Airbus has indicated that leeway on pricing is a strategic option open to the airframer in its effort to curb the competitive threat from Boeing’s proposed New Mid-market Airplane (NMA).
Chief commercial officer Christian Scherer, speaking during the Innovation Days event in Toulouse on 21 May, said Airbus did not believe there was sufficient technological justification to invest in an all-new aircraft.
Airbus is using the combination of the longer-range A321LR and the A330neo to bridge the tricky middle-market sector at which the Boeing NMA is aimed.
“There isn’t a one-solution-fits-all recipe for this,” says Scherer. “What Airbus has is, by far, the most competitive one.”
While he points out that the aircraft are fitted with modernised engines and cabins, he highlights the broader maturity of the A321 and A330 programmes on which the re-engined aircraft are based.
He says this combination of technology and maturity gives Airbus a “pricing flexibility”, giving it an advantage on the capital cost which the NMA would not be able to counter.
“We have a left hook, right hook approach to this middle-market segment,” adds Scherer.
Airbus is still examining ways to stretch the capabilities of the A321neo, particularly to meet requests for additional range – a project loosely dubbed the A321XLR.
But Scherer stresses that there is still strong unmet demand for the existing line.
“I wish I had more of the current ones to sell,” he says. “I wish I had significantly more aircraft to sell of existing versions.
“We’re starved for availability, I’m happy to say.”
Orders for the A321neo – more than 2,300 at the end of April this year – have far exceeded the total orders for its immediate conventional predecessor.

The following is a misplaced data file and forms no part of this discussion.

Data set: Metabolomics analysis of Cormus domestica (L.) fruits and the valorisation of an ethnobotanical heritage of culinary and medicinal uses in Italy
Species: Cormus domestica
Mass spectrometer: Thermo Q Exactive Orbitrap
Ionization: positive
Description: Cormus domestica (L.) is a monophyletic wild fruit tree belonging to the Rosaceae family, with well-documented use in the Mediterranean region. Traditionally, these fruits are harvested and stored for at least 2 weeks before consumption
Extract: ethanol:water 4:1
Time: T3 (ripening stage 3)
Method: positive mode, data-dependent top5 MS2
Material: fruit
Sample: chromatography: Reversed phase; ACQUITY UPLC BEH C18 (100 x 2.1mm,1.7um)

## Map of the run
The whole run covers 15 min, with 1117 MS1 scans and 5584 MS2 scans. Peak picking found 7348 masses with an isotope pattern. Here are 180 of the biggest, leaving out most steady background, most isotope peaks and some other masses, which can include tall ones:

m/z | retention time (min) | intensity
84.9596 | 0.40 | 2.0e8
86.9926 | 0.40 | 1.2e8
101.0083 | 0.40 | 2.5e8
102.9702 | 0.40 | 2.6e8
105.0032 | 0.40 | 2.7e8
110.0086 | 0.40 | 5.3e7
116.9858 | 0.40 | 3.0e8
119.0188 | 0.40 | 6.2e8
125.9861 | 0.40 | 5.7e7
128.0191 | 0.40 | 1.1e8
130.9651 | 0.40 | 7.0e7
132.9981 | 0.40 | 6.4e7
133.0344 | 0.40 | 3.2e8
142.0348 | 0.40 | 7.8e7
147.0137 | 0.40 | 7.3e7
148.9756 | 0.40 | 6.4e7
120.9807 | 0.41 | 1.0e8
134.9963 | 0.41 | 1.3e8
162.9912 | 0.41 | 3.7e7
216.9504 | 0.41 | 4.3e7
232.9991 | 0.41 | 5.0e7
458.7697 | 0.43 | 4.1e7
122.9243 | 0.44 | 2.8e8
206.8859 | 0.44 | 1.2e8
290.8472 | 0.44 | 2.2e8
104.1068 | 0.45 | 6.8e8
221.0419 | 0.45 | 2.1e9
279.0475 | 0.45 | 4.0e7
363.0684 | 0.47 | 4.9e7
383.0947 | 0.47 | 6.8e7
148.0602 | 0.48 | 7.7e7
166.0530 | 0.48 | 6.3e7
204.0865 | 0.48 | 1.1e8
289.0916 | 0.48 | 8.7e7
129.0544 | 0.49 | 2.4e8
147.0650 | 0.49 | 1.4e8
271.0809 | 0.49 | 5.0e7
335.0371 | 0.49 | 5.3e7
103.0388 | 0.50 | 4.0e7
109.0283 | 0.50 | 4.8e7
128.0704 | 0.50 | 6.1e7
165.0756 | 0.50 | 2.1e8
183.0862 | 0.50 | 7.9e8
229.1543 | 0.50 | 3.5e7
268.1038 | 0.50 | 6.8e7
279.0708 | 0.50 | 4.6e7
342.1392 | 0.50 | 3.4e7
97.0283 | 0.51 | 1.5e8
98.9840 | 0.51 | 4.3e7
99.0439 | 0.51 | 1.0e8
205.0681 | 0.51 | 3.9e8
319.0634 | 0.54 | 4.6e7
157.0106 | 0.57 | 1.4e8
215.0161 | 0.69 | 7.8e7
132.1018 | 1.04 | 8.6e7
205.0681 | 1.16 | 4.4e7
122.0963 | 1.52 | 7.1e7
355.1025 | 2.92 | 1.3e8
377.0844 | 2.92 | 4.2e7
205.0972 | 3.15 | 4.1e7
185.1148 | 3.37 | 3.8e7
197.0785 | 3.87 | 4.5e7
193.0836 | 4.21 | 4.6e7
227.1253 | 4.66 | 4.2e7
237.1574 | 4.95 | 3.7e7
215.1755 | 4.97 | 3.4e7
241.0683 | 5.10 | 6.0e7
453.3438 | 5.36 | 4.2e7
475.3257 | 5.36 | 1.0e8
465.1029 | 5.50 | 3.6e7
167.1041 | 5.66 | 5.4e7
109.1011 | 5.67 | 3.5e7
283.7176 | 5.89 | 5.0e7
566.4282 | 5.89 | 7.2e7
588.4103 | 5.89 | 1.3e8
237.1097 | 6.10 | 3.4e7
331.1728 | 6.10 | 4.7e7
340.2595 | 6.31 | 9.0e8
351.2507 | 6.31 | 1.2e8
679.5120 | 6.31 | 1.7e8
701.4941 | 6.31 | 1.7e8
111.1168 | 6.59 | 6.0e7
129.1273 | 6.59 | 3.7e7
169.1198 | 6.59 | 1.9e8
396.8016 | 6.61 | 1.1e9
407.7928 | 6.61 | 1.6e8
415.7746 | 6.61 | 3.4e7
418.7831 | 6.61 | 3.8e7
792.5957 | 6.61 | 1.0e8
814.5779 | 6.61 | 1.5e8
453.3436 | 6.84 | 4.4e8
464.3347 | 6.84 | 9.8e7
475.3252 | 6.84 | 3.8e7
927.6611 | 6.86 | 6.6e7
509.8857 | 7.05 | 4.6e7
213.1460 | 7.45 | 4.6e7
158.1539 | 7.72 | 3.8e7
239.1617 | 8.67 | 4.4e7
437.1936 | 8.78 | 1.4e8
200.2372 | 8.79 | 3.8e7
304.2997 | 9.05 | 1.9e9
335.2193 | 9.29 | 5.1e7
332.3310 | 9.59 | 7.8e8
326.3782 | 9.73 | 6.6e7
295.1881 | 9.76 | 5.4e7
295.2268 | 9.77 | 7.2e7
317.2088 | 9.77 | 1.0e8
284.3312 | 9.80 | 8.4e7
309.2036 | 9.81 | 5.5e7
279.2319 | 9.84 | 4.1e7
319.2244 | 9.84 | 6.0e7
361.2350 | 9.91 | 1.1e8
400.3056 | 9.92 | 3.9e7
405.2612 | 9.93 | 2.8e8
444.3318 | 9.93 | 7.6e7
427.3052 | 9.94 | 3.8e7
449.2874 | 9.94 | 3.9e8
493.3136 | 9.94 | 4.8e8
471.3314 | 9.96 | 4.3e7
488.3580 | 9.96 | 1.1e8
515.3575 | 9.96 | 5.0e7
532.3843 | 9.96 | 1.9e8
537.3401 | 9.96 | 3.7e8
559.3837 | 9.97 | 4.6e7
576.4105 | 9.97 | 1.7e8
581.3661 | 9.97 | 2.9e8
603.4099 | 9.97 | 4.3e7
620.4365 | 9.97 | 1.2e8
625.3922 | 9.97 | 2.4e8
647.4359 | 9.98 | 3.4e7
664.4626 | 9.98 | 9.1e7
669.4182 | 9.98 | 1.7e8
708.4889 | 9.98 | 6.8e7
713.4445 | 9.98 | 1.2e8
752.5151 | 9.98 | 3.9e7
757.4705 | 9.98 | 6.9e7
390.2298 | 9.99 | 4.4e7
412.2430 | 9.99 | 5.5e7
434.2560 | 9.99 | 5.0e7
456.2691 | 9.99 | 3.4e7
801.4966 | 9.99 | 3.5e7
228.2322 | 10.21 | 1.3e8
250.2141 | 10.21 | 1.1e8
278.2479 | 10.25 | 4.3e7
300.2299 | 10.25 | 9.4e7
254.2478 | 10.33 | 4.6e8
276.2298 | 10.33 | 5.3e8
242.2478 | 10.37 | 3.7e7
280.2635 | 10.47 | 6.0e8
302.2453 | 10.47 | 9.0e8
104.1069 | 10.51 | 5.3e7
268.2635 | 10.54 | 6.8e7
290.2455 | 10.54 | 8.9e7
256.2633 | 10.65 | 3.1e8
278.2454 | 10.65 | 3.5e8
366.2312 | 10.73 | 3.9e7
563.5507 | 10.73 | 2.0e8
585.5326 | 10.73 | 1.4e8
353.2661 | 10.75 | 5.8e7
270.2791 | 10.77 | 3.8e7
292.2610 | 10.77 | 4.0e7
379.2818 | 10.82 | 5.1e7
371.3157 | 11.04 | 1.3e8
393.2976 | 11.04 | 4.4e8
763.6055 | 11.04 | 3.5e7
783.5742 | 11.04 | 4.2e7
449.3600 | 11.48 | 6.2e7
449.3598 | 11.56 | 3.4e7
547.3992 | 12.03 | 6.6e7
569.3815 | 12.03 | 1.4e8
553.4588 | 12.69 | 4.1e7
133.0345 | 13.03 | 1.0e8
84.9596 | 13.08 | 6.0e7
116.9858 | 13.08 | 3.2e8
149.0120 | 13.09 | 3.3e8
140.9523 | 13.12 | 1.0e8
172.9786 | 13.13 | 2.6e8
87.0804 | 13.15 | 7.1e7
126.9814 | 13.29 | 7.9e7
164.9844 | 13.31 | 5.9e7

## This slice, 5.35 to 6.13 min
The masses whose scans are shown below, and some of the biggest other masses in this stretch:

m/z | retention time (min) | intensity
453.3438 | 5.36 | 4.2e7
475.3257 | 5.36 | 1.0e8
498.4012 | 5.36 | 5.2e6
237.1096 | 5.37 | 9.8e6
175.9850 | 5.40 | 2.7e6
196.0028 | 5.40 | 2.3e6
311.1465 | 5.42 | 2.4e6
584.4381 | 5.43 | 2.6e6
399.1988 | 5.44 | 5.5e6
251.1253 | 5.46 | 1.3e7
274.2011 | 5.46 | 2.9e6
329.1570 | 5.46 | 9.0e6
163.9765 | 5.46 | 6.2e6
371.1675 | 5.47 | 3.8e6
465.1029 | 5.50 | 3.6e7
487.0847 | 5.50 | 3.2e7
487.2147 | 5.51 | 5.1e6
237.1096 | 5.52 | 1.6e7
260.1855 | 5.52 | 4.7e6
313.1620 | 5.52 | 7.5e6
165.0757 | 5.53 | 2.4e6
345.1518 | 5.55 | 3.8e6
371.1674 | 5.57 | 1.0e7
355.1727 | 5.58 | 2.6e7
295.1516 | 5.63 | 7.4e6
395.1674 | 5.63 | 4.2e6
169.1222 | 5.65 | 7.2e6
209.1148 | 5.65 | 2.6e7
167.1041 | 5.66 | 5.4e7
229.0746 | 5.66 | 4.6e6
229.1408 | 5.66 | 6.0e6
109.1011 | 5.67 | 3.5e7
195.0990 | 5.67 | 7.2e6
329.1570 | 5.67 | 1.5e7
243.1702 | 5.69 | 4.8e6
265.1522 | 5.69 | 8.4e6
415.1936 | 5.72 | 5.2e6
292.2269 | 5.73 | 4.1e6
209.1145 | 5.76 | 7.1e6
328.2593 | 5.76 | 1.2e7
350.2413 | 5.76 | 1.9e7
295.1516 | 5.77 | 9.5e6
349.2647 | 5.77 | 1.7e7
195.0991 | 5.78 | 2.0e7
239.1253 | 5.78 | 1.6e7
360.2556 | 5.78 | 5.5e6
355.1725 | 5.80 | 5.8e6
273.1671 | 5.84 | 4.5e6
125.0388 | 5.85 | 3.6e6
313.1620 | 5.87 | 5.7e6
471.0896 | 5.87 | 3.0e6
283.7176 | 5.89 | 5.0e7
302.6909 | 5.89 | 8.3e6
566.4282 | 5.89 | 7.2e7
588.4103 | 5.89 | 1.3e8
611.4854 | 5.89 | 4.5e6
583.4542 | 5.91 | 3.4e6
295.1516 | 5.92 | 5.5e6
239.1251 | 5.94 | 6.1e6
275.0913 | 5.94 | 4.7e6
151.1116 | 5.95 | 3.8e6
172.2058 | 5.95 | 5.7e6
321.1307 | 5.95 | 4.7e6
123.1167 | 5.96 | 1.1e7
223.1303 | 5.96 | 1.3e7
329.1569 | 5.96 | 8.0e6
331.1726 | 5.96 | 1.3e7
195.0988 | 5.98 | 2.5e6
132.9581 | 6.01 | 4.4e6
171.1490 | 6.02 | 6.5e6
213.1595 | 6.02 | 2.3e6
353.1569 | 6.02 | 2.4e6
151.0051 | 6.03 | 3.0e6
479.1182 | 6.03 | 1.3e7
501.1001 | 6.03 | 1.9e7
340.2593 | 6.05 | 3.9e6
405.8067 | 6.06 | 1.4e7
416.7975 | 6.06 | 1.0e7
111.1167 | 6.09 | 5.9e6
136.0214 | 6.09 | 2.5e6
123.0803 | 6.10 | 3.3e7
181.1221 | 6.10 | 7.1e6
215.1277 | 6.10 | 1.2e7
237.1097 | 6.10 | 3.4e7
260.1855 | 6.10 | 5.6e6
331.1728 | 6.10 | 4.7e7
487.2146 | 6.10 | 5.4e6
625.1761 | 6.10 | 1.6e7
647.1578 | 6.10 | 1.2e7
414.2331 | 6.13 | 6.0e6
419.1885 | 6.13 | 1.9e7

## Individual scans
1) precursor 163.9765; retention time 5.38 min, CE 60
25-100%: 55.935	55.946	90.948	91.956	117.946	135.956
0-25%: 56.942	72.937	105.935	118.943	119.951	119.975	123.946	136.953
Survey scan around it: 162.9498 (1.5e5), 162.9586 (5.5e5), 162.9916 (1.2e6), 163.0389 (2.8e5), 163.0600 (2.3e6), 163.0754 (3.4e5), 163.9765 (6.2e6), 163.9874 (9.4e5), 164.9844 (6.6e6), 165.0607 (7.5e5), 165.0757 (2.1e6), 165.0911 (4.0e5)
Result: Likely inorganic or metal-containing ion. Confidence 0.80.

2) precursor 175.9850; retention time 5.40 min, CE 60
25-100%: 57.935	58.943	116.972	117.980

Airbus is still trying to smooth A321neo production but is maintaining its ambitious delivery target of 880-890 aircraft this year, a 10% hike on last year’s output.
Over the first four months of this year Airbus delivered 183 A320-family jets, 52 more than the 131 reached at the same point in 2018.
Forty-four of these deliveries were A321neos.
Executive vice-president for programmes Philippe Mhun says the A321neo is facing the “challenge” of industrialisation as new jigs and tools have been required for the redesigned ‘Airbus Cabin Flex’ fuselage.
He says customers are requiring “more complex” layouts for the type, and that Airbus is having to cope with several heads-of-version – initial examples of new customer configurations – which has added a further drag.
Mhun acknowledges that part of the problem lies in Airbus’s enhancement of range for the A321neo, which means carriers are tailoring its single-aisle layouts to suit long-haul passengers.
“The expectations for longer-range [travel] are different,” he says.
Mhun refers to the inclusion of new cabin fittings and in-flight entertainment, but highlights the particular issues presented by the system installations necessary to support the various features.
Airbus has already committed to nudging monthly single-aisle production up to 63 aircraft, but is still examining the potential risks of higher rates.
Planned rate increases will be split between the Toulouse and Hamburg lines, with output staying constant at the US plant at Mobile and the Chinese line at Tianjin.
“Engine supply is probably the bottleneck today,” says Mhun. “We’re having some discussions with both engine manufacturers as to what can be feasible.”